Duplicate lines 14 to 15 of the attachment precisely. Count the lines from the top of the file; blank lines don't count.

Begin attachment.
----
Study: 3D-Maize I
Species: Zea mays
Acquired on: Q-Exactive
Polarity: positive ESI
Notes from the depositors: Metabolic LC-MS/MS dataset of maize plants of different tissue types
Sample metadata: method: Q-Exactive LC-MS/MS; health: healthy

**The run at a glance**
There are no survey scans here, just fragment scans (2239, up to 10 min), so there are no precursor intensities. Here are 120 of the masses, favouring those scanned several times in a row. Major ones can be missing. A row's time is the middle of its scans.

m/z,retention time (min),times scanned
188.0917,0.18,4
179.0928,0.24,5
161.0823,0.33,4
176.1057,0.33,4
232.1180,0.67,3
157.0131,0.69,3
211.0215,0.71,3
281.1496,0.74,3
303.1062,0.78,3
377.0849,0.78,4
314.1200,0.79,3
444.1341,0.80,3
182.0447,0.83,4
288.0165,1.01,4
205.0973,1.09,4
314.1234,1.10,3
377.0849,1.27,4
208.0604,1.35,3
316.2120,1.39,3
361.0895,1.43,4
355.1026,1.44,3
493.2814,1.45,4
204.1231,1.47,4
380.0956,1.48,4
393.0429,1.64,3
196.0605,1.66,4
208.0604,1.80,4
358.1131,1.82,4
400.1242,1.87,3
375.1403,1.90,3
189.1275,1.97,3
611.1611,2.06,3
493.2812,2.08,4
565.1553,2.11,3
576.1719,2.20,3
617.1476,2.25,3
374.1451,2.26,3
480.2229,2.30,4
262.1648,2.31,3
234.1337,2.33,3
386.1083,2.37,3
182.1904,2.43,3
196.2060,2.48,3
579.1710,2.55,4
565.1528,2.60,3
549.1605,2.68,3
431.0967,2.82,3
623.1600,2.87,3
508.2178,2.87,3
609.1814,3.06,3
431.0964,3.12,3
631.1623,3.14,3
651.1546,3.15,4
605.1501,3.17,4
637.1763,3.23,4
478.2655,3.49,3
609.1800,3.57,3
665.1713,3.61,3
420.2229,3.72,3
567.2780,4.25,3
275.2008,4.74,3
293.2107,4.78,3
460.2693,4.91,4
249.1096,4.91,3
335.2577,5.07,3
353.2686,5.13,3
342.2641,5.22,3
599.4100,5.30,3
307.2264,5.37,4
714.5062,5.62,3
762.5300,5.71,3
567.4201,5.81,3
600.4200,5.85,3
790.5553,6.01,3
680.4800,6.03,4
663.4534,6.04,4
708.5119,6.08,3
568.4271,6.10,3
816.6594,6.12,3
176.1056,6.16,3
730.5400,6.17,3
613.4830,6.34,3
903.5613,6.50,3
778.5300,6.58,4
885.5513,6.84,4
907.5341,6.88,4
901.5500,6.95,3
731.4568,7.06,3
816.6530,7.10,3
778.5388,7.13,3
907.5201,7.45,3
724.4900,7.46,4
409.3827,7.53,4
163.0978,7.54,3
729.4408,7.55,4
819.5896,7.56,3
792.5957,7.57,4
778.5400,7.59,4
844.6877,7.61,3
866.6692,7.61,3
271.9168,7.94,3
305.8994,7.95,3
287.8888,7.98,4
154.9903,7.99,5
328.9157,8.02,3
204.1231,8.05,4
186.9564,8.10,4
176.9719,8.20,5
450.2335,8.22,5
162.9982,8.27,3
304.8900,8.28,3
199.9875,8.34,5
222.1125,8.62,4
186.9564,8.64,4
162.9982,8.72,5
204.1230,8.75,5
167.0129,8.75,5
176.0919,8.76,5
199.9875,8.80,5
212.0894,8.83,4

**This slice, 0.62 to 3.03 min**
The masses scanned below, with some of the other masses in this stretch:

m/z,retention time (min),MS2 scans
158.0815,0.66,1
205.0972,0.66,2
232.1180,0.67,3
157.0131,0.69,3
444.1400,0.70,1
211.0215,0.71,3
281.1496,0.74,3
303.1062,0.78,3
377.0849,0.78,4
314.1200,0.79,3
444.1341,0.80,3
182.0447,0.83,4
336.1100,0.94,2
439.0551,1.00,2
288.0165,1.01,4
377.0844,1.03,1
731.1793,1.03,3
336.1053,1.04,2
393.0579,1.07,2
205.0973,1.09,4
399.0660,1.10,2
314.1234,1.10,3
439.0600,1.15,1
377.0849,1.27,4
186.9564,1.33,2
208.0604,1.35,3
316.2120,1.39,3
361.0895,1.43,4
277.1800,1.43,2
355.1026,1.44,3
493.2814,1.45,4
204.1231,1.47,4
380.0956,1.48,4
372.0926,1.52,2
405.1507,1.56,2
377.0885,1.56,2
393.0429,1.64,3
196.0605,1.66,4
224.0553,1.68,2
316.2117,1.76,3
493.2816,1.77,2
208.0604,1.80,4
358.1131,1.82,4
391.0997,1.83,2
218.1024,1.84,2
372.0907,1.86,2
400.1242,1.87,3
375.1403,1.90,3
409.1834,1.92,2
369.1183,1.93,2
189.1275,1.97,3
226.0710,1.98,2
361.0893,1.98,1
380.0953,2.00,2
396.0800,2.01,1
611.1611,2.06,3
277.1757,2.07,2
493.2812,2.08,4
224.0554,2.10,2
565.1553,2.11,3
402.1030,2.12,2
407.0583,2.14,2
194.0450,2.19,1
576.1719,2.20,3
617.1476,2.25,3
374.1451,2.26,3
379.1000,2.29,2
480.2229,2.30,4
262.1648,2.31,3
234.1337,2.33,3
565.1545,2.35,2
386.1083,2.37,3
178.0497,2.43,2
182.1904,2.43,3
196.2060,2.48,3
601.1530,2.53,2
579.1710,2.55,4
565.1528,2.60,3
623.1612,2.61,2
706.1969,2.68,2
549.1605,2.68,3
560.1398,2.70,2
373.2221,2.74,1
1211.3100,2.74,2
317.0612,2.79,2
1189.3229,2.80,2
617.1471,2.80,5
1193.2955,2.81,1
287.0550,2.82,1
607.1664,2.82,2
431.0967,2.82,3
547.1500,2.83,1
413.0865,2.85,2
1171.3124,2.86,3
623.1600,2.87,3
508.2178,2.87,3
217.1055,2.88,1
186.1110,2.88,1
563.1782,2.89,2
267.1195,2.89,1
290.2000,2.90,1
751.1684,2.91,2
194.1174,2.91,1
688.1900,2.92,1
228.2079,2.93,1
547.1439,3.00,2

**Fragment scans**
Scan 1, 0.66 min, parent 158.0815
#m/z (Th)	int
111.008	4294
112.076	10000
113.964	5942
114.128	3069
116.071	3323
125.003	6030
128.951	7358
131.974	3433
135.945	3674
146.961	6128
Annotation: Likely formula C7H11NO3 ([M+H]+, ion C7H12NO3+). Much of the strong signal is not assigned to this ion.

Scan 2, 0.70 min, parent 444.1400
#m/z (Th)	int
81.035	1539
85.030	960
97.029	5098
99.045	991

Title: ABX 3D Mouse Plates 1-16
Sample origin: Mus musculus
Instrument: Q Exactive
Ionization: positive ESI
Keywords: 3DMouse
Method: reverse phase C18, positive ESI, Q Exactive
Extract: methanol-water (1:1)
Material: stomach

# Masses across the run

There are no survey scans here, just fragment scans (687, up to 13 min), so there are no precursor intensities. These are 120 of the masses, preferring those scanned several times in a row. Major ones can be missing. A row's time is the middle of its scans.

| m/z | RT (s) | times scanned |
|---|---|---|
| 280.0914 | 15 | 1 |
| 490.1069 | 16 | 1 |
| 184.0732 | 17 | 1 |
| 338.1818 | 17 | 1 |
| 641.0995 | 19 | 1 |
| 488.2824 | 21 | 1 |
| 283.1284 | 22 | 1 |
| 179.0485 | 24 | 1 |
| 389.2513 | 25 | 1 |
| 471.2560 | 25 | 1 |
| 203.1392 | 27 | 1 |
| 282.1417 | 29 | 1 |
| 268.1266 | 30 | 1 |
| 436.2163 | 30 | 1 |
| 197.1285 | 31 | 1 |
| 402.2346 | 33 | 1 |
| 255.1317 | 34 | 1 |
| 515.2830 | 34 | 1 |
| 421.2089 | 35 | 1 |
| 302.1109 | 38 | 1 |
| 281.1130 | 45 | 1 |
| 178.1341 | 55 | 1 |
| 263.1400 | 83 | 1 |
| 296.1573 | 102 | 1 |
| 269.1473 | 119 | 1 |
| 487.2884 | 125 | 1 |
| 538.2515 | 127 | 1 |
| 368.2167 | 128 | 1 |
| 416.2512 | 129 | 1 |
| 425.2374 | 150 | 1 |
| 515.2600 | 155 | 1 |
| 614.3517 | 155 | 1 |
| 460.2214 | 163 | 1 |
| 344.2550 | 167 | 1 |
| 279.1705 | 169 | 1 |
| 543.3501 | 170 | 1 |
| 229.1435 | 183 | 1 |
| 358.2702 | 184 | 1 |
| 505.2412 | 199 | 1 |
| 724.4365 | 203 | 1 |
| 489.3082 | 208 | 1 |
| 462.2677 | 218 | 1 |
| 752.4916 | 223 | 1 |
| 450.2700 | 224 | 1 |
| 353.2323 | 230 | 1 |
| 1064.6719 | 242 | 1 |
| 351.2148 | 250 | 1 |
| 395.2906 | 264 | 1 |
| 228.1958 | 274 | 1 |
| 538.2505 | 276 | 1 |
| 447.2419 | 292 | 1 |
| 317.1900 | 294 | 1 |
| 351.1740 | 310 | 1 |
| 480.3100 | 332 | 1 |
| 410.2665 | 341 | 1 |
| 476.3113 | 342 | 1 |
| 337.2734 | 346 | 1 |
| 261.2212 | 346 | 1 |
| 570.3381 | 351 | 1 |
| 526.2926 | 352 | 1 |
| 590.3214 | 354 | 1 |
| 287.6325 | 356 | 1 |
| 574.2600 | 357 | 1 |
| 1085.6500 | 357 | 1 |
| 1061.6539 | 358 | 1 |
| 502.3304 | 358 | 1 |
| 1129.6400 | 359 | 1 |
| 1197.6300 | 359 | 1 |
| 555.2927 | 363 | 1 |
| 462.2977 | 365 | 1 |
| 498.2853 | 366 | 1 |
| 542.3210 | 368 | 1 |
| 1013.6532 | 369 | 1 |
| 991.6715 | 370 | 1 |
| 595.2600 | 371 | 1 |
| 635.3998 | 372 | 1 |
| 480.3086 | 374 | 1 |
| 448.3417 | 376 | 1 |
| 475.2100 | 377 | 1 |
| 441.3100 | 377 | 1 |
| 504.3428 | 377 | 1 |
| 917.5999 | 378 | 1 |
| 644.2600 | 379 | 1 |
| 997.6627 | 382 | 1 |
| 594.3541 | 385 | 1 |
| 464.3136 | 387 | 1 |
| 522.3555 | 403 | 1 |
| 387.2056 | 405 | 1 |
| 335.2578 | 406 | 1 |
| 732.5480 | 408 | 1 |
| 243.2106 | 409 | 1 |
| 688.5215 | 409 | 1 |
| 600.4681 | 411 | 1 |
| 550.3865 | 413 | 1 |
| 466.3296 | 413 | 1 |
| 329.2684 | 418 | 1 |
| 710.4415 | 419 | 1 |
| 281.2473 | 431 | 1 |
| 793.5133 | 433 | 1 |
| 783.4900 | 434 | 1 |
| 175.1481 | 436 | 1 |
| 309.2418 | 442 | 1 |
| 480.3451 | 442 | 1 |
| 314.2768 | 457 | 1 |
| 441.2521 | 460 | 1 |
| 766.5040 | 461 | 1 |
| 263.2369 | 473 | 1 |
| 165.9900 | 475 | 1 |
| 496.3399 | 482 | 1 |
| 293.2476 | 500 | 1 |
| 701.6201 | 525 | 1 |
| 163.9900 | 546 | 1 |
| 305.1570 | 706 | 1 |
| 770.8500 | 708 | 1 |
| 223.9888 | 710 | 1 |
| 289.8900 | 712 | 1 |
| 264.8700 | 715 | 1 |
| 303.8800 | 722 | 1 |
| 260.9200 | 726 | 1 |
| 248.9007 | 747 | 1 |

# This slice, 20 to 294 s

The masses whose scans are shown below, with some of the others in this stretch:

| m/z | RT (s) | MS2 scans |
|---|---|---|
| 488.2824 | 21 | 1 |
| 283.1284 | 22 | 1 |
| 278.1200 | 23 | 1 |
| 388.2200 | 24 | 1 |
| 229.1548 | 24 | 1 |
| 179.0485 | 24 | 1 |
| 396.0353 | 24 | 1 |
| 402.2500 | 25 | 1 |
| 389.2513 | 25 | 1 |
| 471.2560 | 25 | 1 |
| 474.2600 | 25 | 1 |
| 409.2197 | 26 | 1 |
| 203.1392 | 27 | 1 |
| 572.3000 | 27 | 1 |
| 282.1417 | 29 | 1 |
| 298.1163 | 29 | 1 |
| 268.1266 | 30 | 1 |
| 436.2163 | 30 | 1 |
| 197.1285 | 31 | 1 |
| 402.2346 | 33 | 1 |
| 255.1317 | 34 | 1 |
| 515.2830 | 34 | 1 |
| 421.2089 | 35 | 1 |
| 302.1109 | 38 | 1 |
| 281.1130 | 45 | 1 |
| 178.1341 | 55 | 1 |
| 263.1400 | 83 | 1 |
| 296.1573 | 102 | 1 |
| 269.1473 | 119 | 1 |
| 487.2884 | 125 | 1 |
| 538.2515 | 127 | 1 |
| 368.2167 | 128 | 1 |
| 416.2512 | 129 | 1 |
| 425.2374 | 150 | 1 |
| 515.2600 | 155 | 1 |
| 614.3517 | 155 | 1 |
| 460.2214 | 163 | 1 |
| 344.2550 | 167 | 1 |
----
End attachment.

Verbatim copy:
232.1180,0.67,3
157.0131,0.69,3